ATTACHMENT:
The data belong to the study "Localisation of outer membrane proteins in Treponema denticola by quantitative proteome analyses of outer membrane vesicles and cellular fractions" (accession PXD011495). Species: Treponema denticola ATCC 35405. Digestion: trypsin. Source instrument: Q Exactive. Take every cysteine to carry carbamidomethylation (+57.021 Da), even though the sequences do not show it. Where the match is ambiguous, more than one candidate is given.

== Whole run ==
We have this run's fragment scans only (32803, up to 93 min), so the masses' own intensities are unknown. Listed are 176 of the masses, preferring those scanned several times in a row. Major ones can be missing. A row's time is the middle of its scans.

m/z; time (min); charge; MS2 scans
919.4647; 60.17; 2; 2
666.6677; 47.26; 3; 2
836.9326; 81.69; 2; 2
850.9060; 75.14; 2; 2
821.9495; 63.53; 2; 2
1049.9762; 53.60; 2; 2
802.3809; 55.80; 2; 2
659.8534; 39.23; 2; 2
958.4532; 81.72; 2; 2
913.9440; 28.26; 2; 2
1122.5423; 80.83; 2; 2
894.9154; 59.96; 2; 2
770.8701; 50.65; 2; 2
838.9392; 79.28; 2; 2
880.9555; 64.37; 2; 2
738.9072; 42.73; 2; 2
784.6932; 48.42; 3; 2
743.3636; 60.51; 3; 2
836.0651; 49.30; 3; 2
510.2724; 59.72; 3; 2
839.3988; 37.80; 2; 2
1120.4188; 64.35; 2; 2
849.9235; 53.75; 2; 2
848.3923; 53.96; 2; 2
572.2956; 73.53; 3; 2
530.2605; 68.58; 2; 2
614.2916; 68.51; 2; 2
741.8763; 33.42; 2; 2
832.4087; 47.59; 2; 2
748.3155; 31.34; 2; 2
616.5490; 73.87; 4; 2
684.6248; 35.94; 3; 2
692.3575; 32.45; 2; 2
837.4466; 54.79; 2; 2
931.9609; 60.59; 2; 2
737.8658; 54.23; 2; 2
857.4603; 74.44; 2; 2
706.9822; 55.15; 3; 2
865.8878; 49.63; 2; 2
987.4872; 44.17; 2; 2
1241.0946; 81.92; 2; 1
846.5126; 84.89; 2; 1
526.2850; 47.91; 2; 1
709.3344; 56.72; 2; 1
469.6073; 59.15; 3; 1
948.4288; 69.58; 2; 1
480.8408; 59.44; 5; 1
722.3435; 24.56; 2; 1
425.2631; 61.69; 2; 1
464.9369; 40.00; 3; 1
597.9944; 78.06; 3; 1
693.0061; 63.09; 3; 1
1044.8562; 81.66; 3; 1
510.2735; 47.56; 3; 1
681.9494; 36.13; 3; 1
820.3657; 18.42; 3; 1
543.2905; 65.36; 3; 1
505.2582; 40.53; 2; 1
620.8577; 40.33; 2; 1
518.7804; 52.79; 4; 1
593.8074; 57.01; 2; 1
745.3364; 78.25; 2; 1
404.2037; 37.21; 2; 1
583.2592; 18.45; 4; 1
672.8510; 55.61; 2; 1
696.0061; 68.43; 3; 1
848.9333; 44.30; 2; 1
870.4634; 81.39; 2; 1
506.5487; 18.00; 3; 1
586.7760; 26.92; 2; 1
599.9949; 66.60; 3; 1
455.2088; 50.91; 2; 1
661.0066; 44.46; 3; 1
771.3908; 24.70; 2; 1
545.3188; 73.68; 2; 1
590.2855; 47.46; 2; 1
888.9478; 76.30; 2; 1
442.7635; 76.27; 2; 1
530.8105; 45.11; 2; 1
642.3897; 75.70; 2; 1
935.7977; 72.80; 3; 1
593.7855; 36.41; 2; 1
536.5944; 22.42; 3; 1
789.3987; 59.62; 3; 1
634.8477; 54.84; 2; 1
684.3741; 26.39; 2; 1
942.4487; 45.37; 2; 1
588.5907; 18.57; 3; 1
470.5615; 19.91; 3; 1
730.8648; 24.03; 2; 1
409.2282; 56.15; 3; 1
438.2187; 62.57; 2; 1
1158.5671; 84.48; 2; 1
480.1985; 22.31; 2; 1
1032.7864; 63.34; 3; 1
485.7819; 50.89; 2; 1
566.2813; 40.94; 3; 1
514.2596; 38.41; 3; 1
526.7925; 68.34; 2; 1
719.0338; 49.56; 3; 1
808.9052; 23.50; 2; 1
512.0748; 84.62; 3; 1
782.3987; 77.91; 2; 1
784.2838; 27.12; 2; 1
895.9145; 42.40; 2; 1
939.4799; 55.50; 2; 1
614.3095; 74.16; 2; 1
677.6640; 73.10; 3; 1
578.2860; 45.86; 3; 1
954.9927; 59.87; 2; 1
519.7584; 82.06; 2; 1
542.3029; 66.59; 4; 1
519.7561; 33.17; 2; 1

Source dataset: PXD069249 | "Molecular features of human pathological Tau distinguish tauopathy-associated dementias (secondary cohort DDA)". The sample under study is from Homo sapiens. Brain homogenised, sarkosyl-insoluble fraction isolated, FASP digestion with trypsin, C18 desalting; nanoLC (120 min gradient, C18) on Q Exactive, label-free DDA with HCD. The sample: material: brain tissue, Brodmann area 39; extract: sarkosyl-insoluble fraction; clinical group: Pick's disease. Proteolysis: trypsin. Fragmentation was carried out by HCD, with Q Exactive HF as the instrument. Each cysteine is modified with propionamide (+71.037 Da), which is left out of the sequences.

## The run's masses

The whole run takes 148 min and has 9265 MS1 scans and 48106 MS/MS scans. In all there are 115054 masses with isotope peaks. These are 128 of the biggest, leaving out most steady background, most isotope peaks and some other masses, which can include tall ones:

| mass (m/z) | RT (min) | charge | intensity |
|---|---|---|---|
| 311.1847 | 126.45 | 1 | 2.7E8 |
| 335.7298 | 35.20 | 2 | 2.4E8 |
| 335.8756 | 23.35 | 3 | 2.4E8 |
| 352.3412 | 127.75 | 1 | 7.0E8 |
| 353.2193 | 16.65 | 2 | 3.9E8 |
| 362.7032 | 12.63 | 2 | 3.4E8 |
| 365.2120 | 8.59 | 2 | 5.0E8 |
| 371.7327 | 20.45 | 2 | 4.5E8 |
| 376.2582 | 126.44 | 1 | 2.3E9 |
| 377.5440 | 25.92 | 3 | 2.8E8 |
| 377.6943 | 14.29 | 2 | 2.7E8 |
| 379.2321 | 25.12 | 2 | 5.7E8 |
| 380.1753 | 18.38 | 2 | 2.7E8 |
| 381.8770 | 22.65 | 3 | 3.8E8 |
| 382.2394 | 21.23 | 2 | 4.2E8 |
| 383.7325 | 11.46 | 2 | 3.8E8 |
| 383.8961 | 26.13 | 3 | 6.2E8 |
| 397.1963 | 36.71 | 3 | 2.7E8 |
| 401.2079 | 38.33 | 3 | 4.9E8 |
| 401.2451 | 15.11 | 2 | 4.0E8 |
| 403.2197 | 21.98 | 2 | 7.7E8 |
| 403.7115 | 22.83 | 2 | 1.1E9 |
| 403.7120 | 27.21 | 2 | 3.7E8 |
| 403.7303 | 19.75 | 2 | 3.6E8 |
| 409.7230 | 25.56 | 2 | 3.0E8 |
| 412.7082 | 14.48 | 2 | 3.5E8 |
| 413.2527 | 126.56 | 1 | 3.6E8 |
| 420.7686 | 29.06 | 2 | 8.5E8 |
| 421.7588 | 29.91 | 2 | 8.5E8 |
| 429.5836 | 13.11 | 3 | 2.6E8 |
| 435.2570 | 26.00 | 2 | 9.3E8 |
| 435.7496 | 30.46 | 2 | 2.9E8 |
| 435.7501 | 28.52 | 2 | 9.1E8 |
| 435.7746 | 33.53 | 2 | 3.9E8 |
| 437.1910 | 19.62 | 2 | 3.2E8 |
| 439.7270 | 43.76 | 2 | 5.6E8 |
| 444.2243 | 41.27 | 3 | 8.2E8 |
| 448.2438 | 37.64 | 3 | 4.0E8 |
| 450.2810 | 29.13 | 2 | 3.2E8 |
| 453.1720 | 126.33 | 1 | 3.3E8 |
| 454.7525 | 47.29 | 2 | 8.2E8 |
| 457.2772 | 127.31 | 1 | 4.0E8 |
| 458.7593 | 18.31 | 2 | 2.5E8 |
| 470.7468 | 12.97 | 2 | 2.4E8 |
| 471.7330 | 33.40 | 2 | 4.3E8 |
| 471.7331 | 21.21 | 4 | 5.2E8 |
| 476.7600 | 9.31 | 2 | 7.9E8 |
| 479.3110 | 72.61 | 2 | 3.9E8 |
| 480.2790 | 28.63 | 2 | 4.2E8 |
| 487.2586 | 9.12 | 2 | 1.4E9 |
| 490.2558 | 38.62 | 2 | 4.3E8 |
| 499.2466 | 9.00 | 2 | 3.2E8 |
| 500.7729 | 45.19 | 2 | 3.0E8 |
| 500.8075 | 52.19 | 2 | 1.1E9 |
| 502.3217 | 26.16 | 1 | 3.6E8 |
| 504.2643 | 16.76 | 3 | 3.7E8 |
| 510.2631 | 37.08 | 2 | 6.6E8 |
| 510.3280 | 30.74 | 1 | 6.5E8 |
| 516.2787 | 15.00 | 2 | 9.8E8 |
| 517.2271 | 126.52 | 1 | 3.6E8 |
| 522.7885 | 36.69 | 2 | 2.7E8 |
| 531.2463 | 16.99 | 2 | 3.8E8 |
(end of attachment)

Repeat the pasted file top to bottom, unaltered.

The data belong to the study "Localisation of outer membrane proteins in Treponema denticola by quantitative proteome analyses of outer membrane vesicles and cellular fractions" (accession PXD011495). Species: Treponema denticola ATCC 35405. Digestion: trypsin. Source instrument: Q Exactive. Take every cysteine to carry carbamidomethylation (+57.021 Da), even though the sequences do not show it. Where the match is ambiguous, more than one candidate is given.

== Whole run ==
We have this run's fragment scans only (32803, up to 93 min), so the masses' own intensities are unknown. Listed are 176 of the masses, preferring those scanned several times in a row. Major ones can be missing. A row's time is the middle of its scans.

m/z; time (min); charge; MS2 scans
919.4647; 60.17; 2; 2
666.6677; 47.26; 3; 2
836.9326; 81.69; 2; 2
850.9060; 75.14; 2; 2
821.9495; 63.53; 2; 2
1049.9762; 53.60; 2; 2
802.3809; 55.80; 2; 2
659.8534; 39.23; 2; 2
958.4532; 81.72; 2; 2
913.9440; 28.26; 2; 2
1122.5423; 80.83; 2; 2
894.9154; 59.96; 2; 2
770.8701; 50.65; 2; 2
838.9392; 79.28; 2; 2
880.9555; 64.37; 2; 2
738.9072; 42.73; 2; 2
784.6932; 48.42; 3; 2
743.3636; 60.51; 3; 2
836.0651; 49.30; 3; 2
510.2724; 59.72; 3; 2
839.3988; 37.80; 2; 2
1120.4188; 64.35; 2; 2
849.9235; 53.75; 2; 2
848.3923; 53.96; 2; 2
572.2956; 73.53; 3; 2
530.2605; 68.58; 2; 2
614.2916; 68.51; 2; 2
741.8763; 33.42; 2; 2
832.4087; 47.59; 2; 2
748.3155; 31.34; 2; 2
616.5490; 73.87; 4; 2
684.6248; 35.94; 3; 2
692.3575; 32.45; 2; 2
837.4466; 54.79; 2; 2
931.9609; 60.59; 2; 2
737.8658; 54.23; 2; 2
857.4603; 74.44; 2; 2
706.9822; 55.15; 3; 2
865.8878; 49.63; 2; 2
987.4872; 44.17; 2; 2
1241.0946; 81.92; 2; 1
846.5126; 84.89; 2; 1
526.2850; 47.91; 2; 1
709.3344; 56.72; 2; 1
469.6073; 59.15; 3; 1
948.4288; 69.58; 2; 1
480.8408; 59.44; 5; 1
722.3435; 24.56; 2; 1
425.2631; 61.69; 2; 1
464.9369; 40.00; 3; 1
597.9944; 78.06; 3; 1
693.0061; 63.09; 3; 1
1044.8562; 81.66; 3; 1
510.2735; 47.56; 3; 1
681.9494; 36.13; 3; 1
820.3657; 18.42; 3; 1
543.2905; 65.36; 3; 1
505.2582; 40.53; 2; 1
620.8577; 40.33; 2; 1
518.7804; 52.79; 4; 1
593.8074; 57.01; 2; 1
745.3364; 78.25; 2; 1
404.2037; 37.21; 2; 1
583.2592; 18.45; 4; 1
672.8510; 55.61; 2; 1
696.0061; 68.43; 3; 1
848.9333; 44.30; 2; 1
870.4634; 81.39; 2; 1
506.5487; 18.00; 3; 1
586.7760; 26.92; 2; 1
599.9949; 66.60; 3; 1
455.2088; 50.91; 2; 1
661.0066; 44.46; 3; 1
771.3908; 24.70; 2; 1
545.3188; 73.68; 2; 1
590.2855; 47.46; 2; 1
888.9478; 76.30; 2; 1
442.7635; 76.27; 2; 1
530.8105; 45.11; 2; 1
642.3897; 75.70; 2; 1
935.7977; 72.80; 3; 1
593.7855; 36.41; 2; 1
536.5944; 22.42; 3; 1
789.3987; 59.62; 3; 1
634.8477; 54.84; 2; 1
684.3741; 26.39; 2; 1
942.4487; 45.37; 2; 1
588.5907; 18.57; 3; 1
470.5615; 19.91; 3; 1
730.8648; 24.03; 2; 1
409.2282; 56.15; 3; 1
438.2187; 62.57; 2; 1
1158.5671; 84.48; 2; 1
480.1985; 22.31; 2; 1
1032.7864; 63.34; 3; 1
485.7819; 50.89; 2; 1
566.2813; 40.94; 3; 1
514.2596; 38.41; 3; 1
526.7925; 68.34; 2; 1
719.0338; 49.56; 3; 1
808.9052; 23.50; 2; 1
512.0748; 84.62; 3; 1
782.3987; 77.91; 2; 1
784.2838; 27.12; 2; 1
895.9145; 42.40; 2; 1
939.4799; 55.50; 2; 1
614.3095; 74.16; 2; 1
677.6640; 73.10; 3; 1
578.2860; 45.86; 3; 1
954.9927; 59.87; 2; 1
519.7584; 82.06; 2; 1
542.3029; 66.59; 4; 1
519.7561; 33.17; 2; 1

Source dataset: PXD069249 | "Molecular features of human pathological Tau distinguish tauopathy-associated dementias (secondary cohort DDA)". The sample under study is from Homo sapiens. Brain homogenised, sarkosyl-insoluble fraction isolated, FASP digestion with trypsin, C18 desalting; nanoLC (120 min gradient, C18) on Q Exactive, label-free DDA with HCD. The sample: material: brain tissue, Brodmann area 39; extract: sarkosyl-insoluble fraction; clinical group: Pick's disease. Proteolysis: trypsin. Fragmentation was carried out by HCD, with Q Exactive HF as the instrument. Each cysteine is modified with propionamide (+71.037 Da), which is left out of the sequences.

## The run's masses

The whole run takes 148 min and has 9265 MS1 scans and 48106 MS/MS scans. In all there are 115054 masses with isotope peaks. These are 128 of the biggest, leaving out most steady background, most isotope peaks and some other masses, which can include tall ones:

| mass (m/z) | RT (min) | charge | intensity |
|---|---|---|---|
| 311.1847 | 126.45 | 1 | 2.7E8 |
| 335.7298 | 35.20 | 2 | 2.4E8 |
| 335.8756 | 23.35 | 3 | 2.4E8 |
| 352.3412 | 127.75 | 1 | 7.0E8 |
| 353.2193 | 16.65 | 2 | 3.9E8 |
| 362.7032 | 12.63 | 2 | 3.4E8 |
| 365.2120 | 8.59 | 2 | 5.0E8 |
| 371.7327 | 20.45 | 2 | 4.5E8 |
| 376.2582 | 126.44 | 1 | 2.3E9 |
| 377.5440 | 25.92 | 3 | 2.8E8 |
| 377.6943 | 14.29 | 2 | 2.7E8 |
| 379.2321 | 25.12 | 2 | 5.7E8 |
| 380.1753 | 18.38 | 2 | 2.7E8 |
| 381.8770 | 22.65 | 3 | 3.8E8 |
| 382.2394 | 21.23 | 2 | 4.2E8 |
| 383.7325 | 11.46 | 2 | 3.8E8 |
| 383.8961 | 26.13 | 3 | 6.2E8 |
| 397.1963 | 36.71 | 3 | 2.7E8 |
| 401.2079 | 38.33 | 3 | 4.9E8 |
| 401.2451 | 15.11 | 2 | 4.0E8 |
| 403.2197 | 21.98 | 2 | 7.7E8 |
| 403.7115 | 22.83 | 2 | 1.1E9 |
| 403.7120 | 27.21 | 2 | 3.7E8 |
| 403.7303 | 19.75 | 2 | 3.6E8 |
| 409.7230 | 25.56 | 2 | 3.0E8 |
| 412.7082 | 14.48 | 2 | 3.5E8 |
| 413.2527 | 126.56 | 1 | 3.6E8 |
| 420.7686 | 29.06 | 2 | 8.5E8 |
| 421.7588 | 29.91 | 2 | 8.5E8 |
| 429.5836 | 13.11 | 3 | 2.6E8 |
| 435.2570 | 26.00 | 2 | 9.3E8 |
| 435.7496 | 30.46 | 2 | 2.9E8 |
| 435.7501 | 28.52 | 2 | 9.1E8 |
| 435.7746 | 33.53 | 2 | 3.9E8 |
| 437.1910 | 19.62 | 2 | 3.2E8 |
| 439.7270 | 43.76 | 2 | 5.6E8 |
| 444.2243 | 41.27 | 3 | 8.2E8 |
| 448.2438 | 37.64 | 3 | 4.0E8 |
| 450.2810 | 29.13 | 2 | 3.2E8 |
| 453.1720 | 126.33 | 1 | 3.3E8 |
| 454.7525 | 47.29 | 2 | 8.2E8 |
| 457.2772 | 127.31 | 1 | 4.0E8 |
| 458.7593 | 18.31 | 2 | 2.5E8 |
| 470.7468 | 12.97 | 2 | 2.4E8 |
| 471.7330 | 33.40 | 2 | 4.3E8 |
| 471.7331 | 21.21 | 4 | 5.2E8 |
| 476.7600 | 9.31 | 2 | 7.9E8 |
| 479.3110 | 72.61 | 2 | 3.9E8 |
| 480.2790 | 28.63 | 2 | 4.2E8 |
| 487.2586 | 9.12 | 2 | 1.4E9 |
| 490.2558 | 38.62 | 2 | 4.3E8 |
| 499.2466 | 9.00 | 2 | 3.2E8 |
| 500.7729 | 45.19 | 2 | 3.0E8 |
| 500.8075 | 52.19 | 2 | 1.1E9 |
| 502.3217 | 26.16 | 1 | 3.6E8 |
| 504.2643 | 16.76 | 3 | 3.7E8 |
| 510.2631 | 37.08 | 2 | 6.6E8 |
| 510.3280 | 30.74 | 1 | 6.5E8 |
| 516.2787 | 15.00 | 2 | 9.8E8 |
| 517.2271 | 126.52 | 1 | 3.6E8 |
| 522.7885 | 36.69 | 2 | 2.7E8 |
| 531.2463 | 16.99 | 2 | 3.8E8 |